We did some prospecting of SSC not too long ago here at Investment Moats. [Analysis here]
This time round it is more of a note to self. I ever wonder every time they went to acquire a ship what it actually entails.
Might as well get it over with and do it once and for all here.
So it seems a typical ship acquired by SSC fits the following profile:
- It WILL come with a long charter typically 15 years
- It’s a time charter. Charterer directs where the ships are suppose to be at and which destination it is suppose to go to. SSC maintains the ship
- Charterer is a blue chip car and truck charterer. This ensures very low probability of charterer default
- With 1 –3 in mind, you can match it with the lowest form of financing
- This becomes very predictable. As a purchaser, you can calculate your ROI, cash flow yield on it
The question is can we give a fair estimate based on the data we have?
What if we were to estimate the return we can get on purchasing a 20 mil pure car and truck carrier
What goes into a ship are as follows:
- – Dry Docking Maintenance (every 3 to 5 years)
- – Taxes (Singapore ships seem to be tax free)
- – Interest Expense
The lifespan of a ship would probably last for 30 years. If its 10 years old there is probably 20 years of life more. Since 15 years is chartered out, the last 5 years will have a much lower EBITDA margin.
On an average the EBITDA margin of the 3 SSC ships, Singa Ace, Boheme and Sirius is 57%. We can assume for a normal charter the margins are as such. The last 5 years margin possibly is less or around 30%.
The revenue is 19.9 mil in total. We know that Boheme costs 50 mil, Sirius 16 mil, and assuming Singa Ace have a scrap value of 4 mil that is a total of 70 mil.
The EBITDA for the first 15 years will be 19.9 x 57% x 20/70 = 3.24 mil
The EBITDA for the last 5 years will be 19.9 x 30% x 20/70 = 1.7 mil
Considering Singa Ace’s profit contribution is around 1.3 mil, I think we are not too far off.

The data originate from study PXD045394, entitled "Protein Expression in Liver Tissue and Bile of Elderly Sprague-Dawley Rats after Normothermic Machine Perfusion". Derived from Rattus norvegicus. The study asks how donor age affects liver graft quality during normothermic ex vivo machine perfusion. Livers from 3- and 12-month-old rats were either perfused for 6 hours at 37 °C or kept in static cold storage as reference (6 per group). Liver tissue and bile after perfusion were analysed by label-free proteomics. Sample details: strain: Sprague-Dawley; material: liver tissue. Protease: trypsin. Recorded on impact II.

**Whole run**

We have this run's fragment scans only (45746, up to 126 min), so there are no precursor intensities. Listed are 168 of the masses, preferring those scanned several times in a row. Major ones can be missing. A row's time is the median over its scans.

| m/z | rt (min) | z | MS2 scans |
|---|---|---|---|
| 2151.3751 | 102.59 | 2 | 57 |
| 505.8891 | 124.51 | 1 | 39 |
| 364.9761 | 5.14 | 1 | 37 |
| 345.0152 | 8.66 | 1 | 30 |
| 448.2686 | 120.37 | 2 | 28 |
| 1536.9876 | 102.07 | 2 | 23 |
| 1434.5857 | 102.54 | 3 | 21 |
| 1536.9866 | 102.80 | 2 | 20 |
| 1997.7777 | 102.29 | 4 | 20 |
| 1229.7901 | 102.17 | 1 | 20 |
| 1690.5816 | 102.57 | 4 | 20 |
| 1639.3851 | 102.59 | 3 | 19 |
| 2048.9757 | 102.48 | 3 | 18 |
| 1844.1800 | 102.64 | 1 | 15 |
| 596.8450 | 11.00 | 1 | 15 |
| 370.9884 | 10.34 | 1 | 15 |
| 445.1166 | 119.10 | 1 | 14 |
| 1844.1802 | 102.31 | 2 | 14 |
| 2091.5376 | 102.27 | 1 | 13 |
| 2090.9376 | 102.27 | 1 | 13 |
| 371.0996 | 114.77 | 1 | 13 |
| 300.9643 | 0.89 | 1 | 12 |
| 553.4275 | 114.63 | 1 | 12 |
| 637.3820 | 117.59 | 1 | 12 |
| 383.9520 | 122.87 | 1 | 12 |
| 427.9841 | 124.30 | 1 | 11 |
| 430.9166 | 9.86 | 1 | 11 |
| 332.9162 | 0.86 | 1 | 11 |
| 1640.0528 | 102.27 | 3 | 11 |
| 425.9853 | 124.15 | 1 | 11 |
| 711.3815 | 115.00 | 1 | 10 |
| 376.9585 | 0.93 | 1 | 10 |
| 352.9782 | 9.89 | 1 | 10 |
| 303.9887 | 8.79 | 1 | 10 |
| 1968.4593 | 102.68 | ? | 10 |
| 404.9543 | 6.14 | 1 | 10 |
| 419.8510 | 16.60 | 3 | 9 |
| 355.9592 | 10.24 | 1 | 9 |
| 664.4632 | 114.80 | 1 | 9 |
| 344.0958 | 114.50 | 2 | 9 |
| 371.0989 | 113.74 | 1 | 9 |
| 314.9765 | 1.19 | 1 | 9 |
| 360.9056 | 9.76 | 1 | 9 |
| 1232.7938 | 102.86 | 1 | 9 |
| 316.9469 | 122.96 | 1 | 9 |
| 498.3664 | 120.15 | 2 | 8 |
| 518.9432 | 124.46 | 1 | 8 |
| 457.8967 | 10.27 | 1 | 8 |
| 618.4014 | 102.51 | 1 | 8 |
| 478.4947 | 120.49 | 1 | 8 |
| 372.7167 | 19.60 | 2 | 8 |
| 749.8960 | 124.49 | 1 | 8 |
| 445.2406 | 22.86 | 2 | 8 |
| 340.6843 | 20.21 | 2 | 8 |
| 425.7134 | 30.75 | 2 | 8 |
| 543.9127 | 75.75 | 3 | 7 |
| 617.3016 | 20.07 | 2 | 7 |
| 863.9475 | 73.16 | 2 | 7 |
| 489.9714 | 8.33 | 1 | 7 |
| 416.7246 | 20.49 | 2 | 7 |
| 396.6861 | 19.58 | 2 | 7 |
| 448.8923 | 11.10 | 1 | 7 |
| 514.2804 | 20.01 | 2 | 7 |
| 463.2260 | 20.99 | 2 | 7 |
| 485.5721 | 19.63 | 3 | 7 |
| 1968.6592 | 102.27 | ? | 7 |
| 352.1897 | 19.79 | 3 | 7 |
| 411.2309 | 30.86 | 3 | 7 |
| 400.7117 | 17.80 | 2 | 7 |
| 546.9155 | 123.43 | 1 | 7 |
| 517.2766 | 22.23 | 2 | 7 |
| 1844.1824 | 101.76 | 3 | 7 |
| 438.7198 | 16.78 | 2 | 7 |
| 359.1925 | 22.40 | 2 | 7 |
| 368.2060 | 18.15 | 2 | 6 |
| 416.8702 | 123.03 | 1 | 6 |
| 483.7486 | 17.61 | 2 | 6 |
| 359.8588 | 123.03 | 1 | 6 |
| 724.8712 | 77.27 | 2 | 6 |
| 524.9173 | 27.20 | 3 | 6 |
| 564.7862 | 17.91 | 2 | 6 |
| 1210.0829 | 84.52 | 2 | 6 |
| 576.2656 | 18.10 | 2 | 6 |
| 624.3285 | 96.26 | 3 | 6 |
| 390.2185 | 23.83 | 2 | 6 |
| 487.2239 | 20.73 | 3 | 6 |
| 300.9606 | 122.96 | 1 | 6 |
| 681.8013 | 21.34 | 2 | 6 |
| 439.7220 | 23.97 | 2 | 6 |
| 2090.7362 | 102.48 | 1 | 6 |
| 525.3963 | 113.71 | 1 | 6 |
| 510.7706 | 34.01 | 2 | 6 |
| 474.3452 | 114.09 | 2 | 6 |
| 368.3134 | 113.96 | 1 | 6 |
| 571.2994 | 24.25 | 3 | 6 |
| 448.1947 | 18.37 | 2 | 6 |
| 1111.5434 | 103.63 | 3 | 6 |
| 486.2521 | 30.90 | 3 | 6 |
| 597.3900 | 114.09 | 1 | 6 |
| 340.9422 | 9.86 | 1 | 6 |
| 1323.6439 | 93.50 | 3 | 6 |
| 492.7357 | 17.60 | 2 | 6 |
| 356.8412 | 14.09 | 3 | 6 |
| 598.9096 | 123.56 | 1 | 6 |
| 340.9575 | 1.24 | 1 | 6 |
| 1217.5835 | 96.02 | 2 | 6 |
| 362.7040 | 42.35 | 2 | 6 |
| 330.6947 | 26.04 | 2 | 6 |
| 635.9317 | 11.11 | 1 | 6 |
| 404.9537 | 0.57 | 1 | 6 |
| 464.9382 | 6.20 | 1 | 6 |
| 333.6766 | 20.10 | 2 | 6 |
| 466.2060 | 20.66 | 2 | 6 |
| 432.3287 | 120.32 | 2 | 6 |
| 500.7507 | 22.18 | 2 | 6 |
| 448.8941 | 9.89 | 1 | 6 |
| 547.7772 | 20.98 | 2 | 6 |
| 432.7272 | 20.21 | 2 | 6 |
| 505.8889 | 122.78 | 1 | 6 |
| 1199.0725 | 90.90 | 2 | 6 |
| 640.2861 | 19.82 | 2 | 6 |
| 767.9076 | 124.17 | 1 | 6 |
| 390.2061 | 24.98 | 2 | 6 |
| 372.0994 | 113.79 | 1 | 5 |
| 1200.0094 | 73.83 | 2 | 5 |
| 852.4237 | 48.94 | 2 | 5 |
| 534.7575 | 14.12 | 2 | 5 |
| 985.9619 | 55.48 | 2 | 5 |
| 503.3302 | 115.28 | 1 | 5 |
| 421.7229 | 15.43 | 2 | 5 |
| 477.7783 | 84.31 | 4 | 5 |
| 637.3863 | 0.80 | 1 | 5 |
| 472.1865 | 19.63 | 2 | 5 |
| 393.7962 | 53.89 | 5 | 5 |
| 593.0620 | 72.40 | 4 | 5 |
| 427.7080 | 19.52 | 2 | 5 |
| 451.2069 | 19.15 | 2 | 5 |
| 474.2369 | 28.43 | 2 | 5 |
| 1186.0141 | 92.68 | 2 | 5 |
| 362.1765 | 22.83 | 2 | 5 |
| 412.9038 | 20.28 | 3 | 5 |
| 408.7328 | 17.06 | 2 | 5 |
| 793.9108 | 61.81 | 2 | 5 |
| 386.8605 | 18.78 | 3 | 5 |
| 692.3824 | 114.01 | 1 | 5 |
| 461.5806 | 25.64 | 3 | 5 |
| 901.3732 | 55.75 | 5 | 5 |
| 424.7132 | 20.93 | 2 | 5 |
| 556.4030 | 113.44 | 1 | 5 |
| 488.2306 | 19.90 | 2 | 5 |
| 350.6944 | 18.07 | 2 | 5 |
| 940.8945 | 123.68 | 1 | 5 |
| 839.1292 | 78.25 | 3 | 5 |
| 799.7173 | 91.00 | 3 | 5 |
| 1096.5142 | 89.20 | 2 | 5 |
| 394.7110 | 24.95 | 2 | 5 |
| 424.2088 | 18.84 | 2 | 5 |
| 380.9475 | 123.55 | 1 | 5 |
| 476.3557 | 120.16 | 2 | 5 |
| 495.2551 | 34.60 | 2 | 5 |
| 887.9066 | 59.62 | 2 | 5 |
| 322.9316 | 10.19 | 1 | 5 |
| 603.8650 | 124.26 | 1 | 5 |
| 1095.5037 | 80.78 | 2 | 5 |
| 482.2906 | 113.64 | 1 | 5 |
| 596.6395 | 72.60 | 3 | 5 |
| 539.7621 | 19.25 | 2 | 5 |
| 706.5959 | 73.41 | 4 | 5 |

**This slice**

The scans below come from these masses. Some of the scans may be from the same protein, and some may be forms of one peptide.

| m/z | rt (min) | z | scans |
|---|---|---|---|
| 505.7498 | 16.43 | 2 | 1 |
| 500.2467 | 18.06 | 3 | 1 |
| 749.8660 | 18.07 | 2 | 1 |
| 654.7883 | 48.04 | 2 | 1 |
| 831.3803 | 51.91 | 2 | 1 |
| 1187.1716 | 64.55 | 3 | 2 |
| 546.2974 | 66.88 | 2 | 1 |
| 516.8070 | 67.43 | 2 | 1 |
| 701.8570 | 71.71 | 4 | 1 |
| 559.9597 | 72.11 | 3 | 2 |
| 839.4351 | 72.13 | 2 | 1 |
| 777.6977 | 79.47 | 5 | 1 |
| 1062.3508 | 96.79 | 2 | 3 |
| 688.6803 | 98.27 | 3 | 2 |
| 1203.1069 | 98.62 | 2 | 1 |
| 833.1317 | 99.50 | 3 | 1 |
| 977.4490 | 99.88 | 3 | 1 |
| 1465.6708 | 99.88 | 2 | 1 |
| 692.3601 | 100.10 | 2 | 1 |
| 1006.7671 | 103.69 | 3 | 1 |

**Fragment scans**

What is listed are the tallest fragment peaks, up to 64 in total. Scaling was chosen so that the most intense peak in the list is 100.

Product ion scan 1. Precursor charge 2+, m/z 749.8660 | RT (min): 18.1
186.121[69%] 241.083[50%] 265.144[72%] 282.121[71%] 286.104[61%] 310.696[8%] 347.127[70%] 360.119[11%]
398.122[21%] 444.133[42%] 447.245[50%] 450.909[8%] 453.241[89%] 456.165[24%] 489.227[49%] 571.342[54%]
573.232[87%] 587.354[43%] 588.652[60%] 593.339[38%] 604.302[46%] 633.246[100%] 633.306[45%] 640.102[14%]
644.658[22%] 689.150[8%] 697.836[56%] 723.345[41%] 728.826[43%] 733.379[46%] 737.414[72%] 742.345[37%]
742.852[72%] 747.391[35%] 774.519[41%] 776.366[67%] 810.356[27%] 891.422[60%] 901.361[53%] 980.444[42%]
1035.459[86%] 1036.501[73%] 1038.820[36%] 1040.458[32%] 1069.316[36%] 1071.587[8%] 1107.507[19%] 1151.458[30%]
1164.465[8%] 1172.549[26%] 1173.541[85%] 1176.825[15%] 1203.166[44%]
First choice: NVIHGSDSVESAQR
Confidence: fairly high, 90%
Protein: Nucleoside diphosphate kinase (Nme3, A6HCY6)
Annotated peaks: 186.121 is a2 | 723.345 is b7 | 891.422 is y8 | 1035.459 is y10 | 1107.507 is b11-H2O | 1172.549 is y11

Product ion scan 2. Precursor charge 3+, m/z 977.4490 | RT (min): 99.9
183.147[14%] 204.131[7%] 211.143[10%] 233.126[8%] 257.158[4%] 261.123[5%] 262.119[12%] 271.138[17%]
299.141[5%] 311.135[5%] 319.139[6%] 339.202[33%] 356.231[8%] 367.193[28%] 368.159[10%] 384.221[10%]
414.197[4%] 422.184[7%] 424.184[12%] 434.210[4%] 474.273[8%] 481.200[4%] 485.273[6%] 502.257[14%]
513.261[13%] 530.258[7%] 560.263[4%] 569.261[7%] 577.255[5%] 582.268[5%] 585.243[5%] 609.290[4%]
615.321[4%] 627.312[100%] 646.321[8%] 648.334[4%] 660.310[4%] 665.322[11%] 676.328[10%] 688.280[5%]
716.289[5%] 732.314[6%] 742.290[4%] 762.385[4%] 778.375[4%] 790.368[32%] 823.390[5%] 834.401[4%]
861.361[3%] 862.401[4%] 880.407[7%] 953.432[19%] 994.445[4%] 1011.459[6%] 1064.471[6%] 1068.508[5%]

The rest of the information is as follows:
- Dry Docking Maintenance first 15 years 3 years once at 600-700k which will be 0.250 mil per year. Last 5 years 2 dry docking of 1 mil each since its older, coming up to 0.400 mil per year
- Borrow up to 70% of the ship’s purchase value, paying off in 8 years at
1.5%4% interest (avg interest expense currently 3%). The initial outlay will be 6 mil with 14 mil borrowed paid back 1.75 mil per year with 0.56 mil interest expense
Cash flow for
- first 8 years: 3.24 – 0.560 – 0.250 – 1.75 = 0.68 mil
- next 7 years: 3.24 – 0.250 = 2.99 mil
- last 5 years: 1.7 – 0.4 = 1.3 mil
We arrive with the following XIRR for the 6 mil invested:
The leverage return is rather good. There are much assumptions here:
- Charterer makes this investment predictable
- Rates remain low, even if it doesn’t, when interest is hedged or swapped with fixed rate at 4%
- Dry Dock maintenance cost is realistic (This may not be the case, more unfavorably than favorable)
- EBITDA realistic. Based on working backwards depreciation and earnings, they should be quite close
It would cost 6 mil to acquire a ship and each ship acquisition looks like a leverage bond. SSC EBITDA sans Singa Ace would probably be 10.5 mil and given the 1 SGD cent dividend will take away 3.5 mil, there is 7 mil to pay back debts or acquire a new ship.
The question is whether they can frequently engineer such a deal. The likely hood is not.